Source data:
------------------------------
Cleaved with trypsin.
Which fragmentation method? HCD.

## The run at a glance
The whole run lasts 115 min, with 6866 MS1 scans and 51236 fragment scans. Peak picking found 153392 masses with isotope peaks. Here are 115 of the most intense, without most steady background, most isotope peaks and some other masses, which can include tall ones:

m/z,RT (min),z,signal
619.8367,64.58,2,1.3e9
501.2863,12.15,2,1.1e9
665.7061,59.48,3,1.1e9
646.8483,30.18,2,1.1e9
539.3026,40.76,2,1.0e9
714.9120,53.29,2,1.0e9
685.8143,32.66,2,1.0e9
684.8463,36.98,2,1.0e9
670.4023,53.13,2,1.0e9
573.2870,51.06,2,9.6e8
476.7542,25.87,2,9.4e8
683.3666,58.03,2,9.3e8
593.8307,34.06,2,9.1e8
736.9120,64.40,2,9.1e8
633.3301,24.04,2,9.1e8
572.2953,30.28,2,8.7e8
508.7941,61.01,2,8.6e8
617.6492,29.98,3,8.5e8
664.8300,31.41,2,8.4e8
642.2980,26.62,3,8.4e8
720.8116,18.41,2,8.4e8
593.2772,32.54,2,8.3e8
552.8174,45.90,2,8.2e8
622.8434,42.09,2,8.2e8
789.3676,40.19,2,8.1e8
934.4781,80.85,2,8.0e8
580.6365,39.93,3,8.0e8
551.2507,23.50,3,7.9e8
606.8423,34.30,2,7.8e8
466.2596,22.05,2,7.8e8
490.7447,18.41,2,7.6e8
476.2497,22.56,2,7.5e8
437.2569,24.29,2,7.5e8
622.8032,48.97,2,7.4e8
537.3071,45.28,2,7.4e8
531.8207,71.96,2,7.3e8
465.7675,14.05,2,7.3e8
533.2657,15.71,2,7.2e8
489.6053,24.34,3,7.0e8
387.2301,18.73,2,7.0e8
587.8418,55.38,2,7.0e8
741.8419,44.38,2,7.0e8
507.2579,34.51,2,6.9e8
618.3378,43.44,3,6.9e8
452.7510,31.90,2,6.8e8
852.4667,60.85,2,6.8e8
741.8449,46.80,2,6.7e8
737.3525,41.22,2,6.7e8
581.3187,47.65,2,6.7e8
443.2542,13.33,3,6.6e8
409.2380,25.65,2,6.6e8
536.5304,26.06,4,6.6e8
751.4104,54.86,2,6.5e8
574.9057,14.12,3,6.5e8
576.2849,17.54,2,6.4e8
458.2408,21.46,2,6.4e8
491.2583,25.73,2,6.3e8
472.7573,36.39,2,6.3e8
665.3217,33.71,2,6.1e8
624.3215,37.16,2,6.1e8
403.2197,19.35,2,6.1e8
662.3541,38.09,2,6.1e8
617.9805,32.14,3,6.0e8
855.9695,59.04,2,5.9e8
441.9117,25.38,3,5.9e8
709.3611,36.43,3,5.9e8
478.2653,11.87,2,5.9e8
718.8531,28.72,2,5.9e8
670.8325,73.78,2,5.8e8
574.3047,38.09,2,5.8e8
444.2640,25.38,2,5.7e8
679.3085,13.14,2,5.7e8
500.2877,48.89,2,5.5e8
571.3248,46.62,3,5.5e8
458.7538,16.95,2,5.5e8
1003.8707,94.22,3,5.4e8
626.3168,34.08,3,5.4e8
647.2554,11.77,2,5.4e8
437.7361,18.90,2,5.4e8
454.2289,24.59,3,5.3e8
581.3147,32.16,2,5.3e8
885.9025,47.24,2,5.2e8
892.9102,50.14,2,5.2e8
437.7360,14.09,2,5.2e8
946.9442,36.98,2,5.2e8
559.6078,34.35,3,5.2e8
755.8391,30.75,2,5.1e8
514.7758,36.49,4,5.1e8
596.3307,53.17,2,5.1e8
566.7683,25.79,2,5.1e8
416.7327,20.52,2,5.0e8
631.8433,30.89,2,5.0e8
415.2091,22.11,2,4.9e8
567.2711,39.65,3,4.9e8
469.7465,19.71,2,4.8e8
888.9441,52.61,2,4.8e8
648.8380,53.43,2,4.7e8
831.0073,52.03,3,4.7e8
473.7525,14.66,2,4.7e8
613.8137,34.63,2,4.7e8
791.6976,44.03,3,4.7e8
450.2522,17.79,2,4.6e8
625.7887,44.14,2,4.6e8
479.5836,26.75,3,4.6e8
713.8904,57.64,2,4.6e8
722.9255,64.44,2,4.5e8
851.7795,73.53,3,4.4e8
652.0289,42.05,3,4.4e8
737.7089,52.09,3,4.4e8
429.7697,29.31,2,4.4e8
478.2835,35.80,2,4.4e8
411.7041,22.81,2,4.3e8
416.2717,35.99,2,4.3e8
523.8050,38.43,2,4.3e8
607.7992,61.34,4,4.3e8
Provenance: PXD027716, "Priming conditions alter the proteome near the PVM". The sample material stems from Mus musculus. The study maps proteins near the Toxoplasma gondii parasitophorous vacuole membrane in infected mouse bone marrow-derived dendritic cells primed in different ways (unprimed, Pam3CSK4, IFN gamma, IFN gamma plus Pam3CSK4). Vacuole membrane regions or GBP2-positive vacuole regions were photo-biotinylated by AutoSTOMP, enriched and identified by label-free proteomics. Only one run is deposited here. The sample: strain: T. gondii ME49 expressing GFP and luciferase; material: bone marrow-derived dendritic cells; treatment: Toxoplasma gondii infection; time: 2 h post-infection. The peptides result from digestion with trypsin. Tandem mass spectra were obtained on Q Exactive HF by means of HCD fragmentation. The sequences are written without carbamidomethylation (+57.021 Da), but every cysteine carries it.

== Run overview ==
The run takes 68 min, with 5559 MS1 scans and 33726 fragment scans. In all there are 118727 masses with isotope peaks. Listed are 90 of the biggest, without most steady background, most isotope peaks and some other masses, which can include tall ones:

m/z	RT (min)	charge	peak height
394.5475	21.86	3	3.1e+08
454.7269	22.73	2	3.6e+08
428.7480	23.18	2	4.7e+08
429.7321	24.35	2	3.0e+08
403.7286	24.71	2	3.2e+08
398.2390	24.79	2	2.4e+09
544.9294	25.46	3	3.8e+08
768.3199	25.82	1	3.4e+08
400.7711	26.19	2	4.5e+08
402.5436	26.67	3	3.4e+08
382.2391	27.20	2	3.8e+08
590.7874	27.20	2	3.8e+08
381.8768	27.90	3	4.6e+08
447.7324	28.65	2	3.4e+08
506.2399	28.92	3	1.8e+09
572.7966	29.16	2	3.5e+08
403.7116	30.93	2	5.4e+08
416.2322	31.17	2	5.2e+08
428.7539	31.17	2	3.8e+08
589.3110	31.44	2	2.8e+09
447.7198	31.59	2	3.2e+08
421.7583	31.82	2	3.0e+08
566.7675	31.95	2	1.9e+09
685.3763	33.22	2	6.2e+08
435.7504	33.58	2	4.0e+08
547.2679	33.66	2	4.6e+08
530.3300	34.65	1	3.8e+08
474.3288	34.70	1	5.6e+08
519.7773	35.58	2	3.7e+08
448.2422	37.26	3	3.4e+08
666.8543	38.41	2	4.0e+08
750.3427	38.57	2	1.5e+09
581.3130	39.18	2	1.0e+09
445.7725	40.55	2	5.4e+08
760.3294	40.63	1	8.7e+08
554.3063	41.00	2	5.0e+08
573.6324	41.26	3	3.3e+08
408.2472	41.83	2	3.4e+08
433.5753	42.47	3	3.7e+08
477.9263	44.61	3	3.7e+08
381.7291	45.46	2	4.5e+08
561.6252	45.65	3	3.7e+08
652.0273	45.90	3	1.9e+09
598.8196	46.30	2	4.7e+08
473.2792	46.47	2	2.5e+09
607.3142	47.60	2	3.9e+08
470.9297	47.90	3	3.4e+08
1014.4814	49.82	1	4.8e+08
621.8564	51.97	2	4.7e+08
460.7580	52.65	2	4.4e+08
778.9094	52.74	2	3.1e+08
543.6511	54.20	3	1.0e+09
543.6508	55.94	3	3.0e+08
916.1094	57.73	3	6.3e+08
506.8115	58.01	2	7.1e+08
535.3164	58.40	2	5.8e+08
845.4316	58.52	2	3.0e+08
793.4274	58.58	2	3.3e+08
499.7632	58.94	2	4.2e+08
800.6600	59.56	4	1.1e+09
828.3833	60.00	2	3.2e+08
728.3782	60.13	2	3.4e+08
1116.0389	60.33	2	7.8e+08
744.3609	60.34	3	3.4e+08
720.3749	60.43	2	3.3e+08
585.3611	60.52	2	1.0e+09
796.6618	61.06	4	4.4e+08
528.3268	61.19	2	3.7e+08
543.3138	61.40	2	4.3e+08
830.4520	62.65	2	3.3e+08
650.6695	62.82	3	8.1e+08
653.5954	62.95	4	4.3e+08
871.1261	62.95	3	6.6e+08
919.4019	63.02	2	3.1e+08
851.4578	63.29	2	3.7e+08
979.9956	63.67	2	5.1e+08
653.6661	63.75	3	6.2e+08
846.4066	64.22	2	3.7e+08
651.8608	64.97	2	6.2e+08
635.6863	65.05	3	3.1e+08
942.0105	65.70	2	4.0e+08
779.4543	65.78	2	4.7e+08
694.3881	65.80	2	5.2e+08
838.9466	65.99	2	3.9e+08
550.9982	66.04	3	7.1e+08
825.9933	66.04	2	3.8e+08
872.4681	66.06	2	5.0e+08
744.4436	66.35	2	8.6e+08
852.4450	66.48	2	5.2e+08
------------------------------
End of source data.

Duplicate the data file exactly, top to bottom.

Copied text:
Cleaved with trypsin.
Which fragmentation method? HCD.

## The run at a glance
The whole run lasts 115 min, with 6866 MS1 scans and 51236 fragment scans. Peak picking found 153392 masses with isotope peaks. Here are 115 of the most intense, without most steady background, most isotope peaks and some other masses, which can include tall ones:

m/z,RT (min),z,signal
619.8367,64.58,2,1.3e9
501.2863,12.15,2,1.1e9
665.7061,59.48,3,1.1e9
646.8483,30.18,2,1.1e9
539.3026,40.76,2,1.0e9
714.9120,53.29,2,1.0e9
685.8143,32.66,2,1.0e9
684.8463,36.98,2,1.0e9
670.4023,53.13,2,1.0e9
573.2870,51.06,2,9.6e8
476.7542,25.87,2,9.4e8
683.3666,58.03,2,9.3e8
593.8307,34.06,2,9.1e8
736.9120,64.40,2,9.1e8
633.3301,24.04,2,9.1e8
572.2953,30.28,2,8.7e8
508.7941,61.01,2,8.6e8
617.6492,29.98,3,8.5e8
664.8300,31.41,2,8.4e8
642.2980,26.62,3,8.4e8
720.8116,18.41,2,8.4e8
593.2772,32.54,2,8.3e8
552.8174,45.90,2,8.2e8
622.8434,42.09,2,8.2e8
789.3676,40.19,2,8.1e8
934.4781,80.85,2,8.0e8
580.6365,39.93,3,8.0e8
551.2507,23.50,3,7.9e8
606.8423,34.30,2,7.8e8
466.2596,22.05,2,7.8e8
490.7447,18.41,2,7.6e8
476.2497,22.56,2,7.5e8
437.2569,24.29,2,7.5e8
622.8032,48.97,2,7.4e8
537.3071,45.28,2,7.4e8
531.8207,71.96,2,7.3e8
465.7675,14.05,2,7.3e8
533.2657,15.71,2,7.2e8
489.6053,24.34,3,7.0e8
387.2301,18.73,2,7.0e8
587.8418,55.38,2,7.0e8
741.8419,44.38,2,7.0e8
507.2579,34.51,2,6.9e8
618.3378,43.44,3,6.9e8
452.7510,31.90,2,6.8e8
852.4667,60.85,2,6.8e8
741.8449,46.80,2,6.7e8
737.3525,41.22,2,6.7e8
581.3187,47.65,2,6.7e8
443.2542,13.33,3,6.6e8
409.2380,25.65,2,6.6e8
536.5304,26.06,4,6.6e8
751.4104,54.86,2,6.5e8
574.9057,14.12,3,6.5e8
576.2849,17.54,2,6.4e8
458.2408,21.46,2,6.4e8
491.2583,25.73,2,6.3e8
472.7573,36.39,2,6.3e8
665.3217,33.71,2,6.1e8
624.3215,37.16,2,6.1e8
403.2197,19.35,2,6.1e8
662.3541,38.09,2,6.1e8
617.9805,32.14,3,6.0e8
855.9695,59.04,2,5.9e8
441.9117,25.38,3,5.9e8
709.3611,36.43,3,5.9e8
478.2653,11.87,2,5.9e8
718.8531,28.72,2,5.9e8
670.8325,73.78,2,5.8e8
574.3047,38.09,2,5.8e8
444.2640,25.38,2,5.7e8
679.3085,13.14,2,5.7e8
500.2877,48.89,2,5.5e8
571.3248,46.62,3,5.5e8
458.7538,16.95,2,5.5e8
1003.8707,94.22,3,5.4e8
626.3168,34.08,3,5.4e8
647.2554,11.77,2,5.4e8
437.7361,18.90,2,5.4e8
454.2289,24.59,3,5.3e8
581.3147,32.16,2,5.3e8
885.9025,47.24,2,5.2e8
892.9102,50.14,2,5.2e8
437.7360,14.09,2,5.2e8
946.9442,36.98,2,5.2e8
559.6078,34.35,3,5.2e8
755.8391,30.75,2,5.1e8
514.7758,36.49,4,5.1e8
596.3307,53.17,2,5.1e8
566.7683,25.79,2,5.1e8
416.7327,20.52,2,5.0e8
631.8433,30.89,2,5.0e8
415.2091,22.11,2,4.9e8
567.2711,39.65,3,4.9e8
469.7465,19.71,2,4.8e8
888.9441,52.61,2,4.8e8
648.8380,53.43,2,4.7e8
831.0073,52.03,3,4.7e8
473.7525,14.66,2,4.7e8
613.8137,34.63,2,4.7e8
791.6976,44.03,3,4.7e8
450.2522,17.79,2,4.6e8
625.7887,44.14,2,4.6e8
479.5836,26.75,3,4.6e8
713.8904,57.64,2,4.6e8
722.9255,64.44,2,4.5e8
851.7795,73.53,3,4.4e8
652.0289,42.05,3,4.4e8
737.7089,52.09,3,4.4e8
429.7697,29.31,2,4.4e8
478.2835,35.80,2,4.4e8
411.7041,22.81,2,4.3e8
416.2717,35.99,2,4.3e8
523.8050,38.43,2,4.3e8
607.7992,61.34,4,4.3e8
Provenance: PXD027716, "Priming conditions alter the proteome near the PVM". The sample material stems from Mus musculus. The study maps proteins near the Toxoplasma gondii parasitophorous vacuole membrane in infected mouse bone marrow-derived dendritic cells primed in different ways (unprimed, Pam3CSK4, IFN gamma, IFN gamma plus Pam3CSK4). Vacuole membrane regions or GBP2-positive vacuole regions were photo-biotinylated by AutoSTOMP, enriched and identified by label-free proteomics. Only one run is deposited here. The sample: strain: T. gondii ME49 expressing GFP and luciferase; material: bone marrow-derived dendritic cells; treatment: Toxoplasma gondii infection; time: 2 h post-infection. The peptides result from digestion with trypsin. Tandem mass spectra were obtained on Q Exactive HF by means of HCD fragmentation. The sequences are written without carbamidomethylation (+57.021 Da), but every cysteine carries it.

== Run overview ==
The run takes 68 min, with 5559 MS1 scans and 33726 fragment scans. In all there are 118727 masses with isotope peaks. Listed are 90 of the biggest, without most steady background, most isotope peaks and some other masses, which can include tall ones:

m/z	RT (min)	charge	peak height
394.5475	21.86	3	3.1e+08
454.7269	22.73	2	3.6e+08
428.7480	23.18	2	4.7e+08
429.7321	24.35	2	3.0e+08
403.7286	24.71	2	3.2e+08
398.2390	24.79	2	2.4e+09
544.9294	25.46	3	3.8e+08
768.3199	25.82	1	3.4e+08
400.7711	26.19	2	4.5e+08
402.5436	26.67	3	3.4e+08
382.2391	27.20	2	3.8e+08
590.7874	27.20	2	3.8e+08
381.8768	27.90	3	4.6e+08
447.7324	28.65	2	3.4e+08
506.2399	28.92	3	1.8e+09
572.7966	29.16	2	3.5e+08
403.7116	30.93	2	5.4e+08
416.2322	31.17	2	5.2e+08
428.7539	31.17	2	3.8e+08
589.3110	31.44	2	2.8e+09
447.7198	31.59	2	3.2e+08
421.7583	31.82	2	3.0e+08
566.7675	31.95	2	1.9e+09
685.3763	33.22	2	6.2e+08
435.7504	33.58	2	4.0e+08
547.2679	33.66	2	4.6e+08
530.3300	34.65	1	3.8e+08
474.3288	34.70	1	5.6e+08
519.7773	35.58	2	3.7e+08
448.2422	37.26	3	3.4e+08
666.8543	38.41	2	4.0e+08
750.3427	38.57	2	1.5e+09
581.3130	39.18	2	1.0e+09
445.7725	40.55	2	5.4e+08
760.3294	40.63	1	8.7e+08
554.3063	41.00	2	5.0e+08
573.6324	41.26	3	3.3e+08
408.2472	41.83	2	3.4e+08
433.5753	42.47	3	3.7e+08
477.9263	44.61	3	3.7e+08
381.7291	45.46	2	4.5e+08
561.6252	45.65	3	3.7e+08
652.0273	45.90	3	1.9e+09
598.8196	46.30	2	4.7e+08
473.2792	46.47	2	2.5e+09
607.3142	47.60	2	3.9e+08
470.9297	47.90	3	3.4e+08
1014.4814	49.82	1	4.8e+08
621.8564	51.97	2	4.7e+08
460.7580	52.65	2	4.4e+08
778.9094	52.74	2	3.1e+08
543.6511	54.20	3	1.0e+09
543.6508	55.94	3	3.0e+08
916.1094	57.73	3	6.3e+08
506.8115	58.01	2	7.1e+08
535.3164	58.40	2	5.8e+08
845.4316	58.52	2	3.0e+08
793.4274	58.58	2	3.3e+08
499.7632	58.94	2	4.2e+08
800.6600	59.56	4	1.1e+09
828.3833	60.00	2	3.2e+08
728.3782	60.13	2	3.4e+08
1116.0389	60.33	2	7.8e+08
744.3609	60.34	3	3.4e+08
720.3749	60.43	2	3.3e+08
585.3611	60.52	2	1.0e+09
796.6618	61.06	4	4.4e+08
528.3268	61.19	2	3.7e+08
543.3138	61.40	2	4.3e+08
830.4520	62.65	2	3.3e+08
650.6695	62.82	3	8.1e+08
653.5954	62.95	4	4.3e+08
871.1261	62.95	3	6.6e+08
919.4019	63.02	2	3.1e+08
851.4578	63.29	2	3.7e+08
979.9956	63.67	2	5.1e+08
653.6661	63.75	3	6.2e+08
846.4066	64.22	2	3.7e+08
651.8608	64.97	2	6.2e+08
635.6863	65.05	3	3.1e+08
942.0105	65.70	2	4.0e+08
779.4543	65.78	2	4.7e+08
694.3881	65.80	2	5.2e+08
838.9466	65.99	2	3.9e+08
550.9982	66.04	3	7.1e+08
825.9933	66.04	2	3.8e+08
872.4681	66.06	2	5.0e+08
744.4436	66.35	2	8.6e+08
852.4450	66.48	2	5.2e+08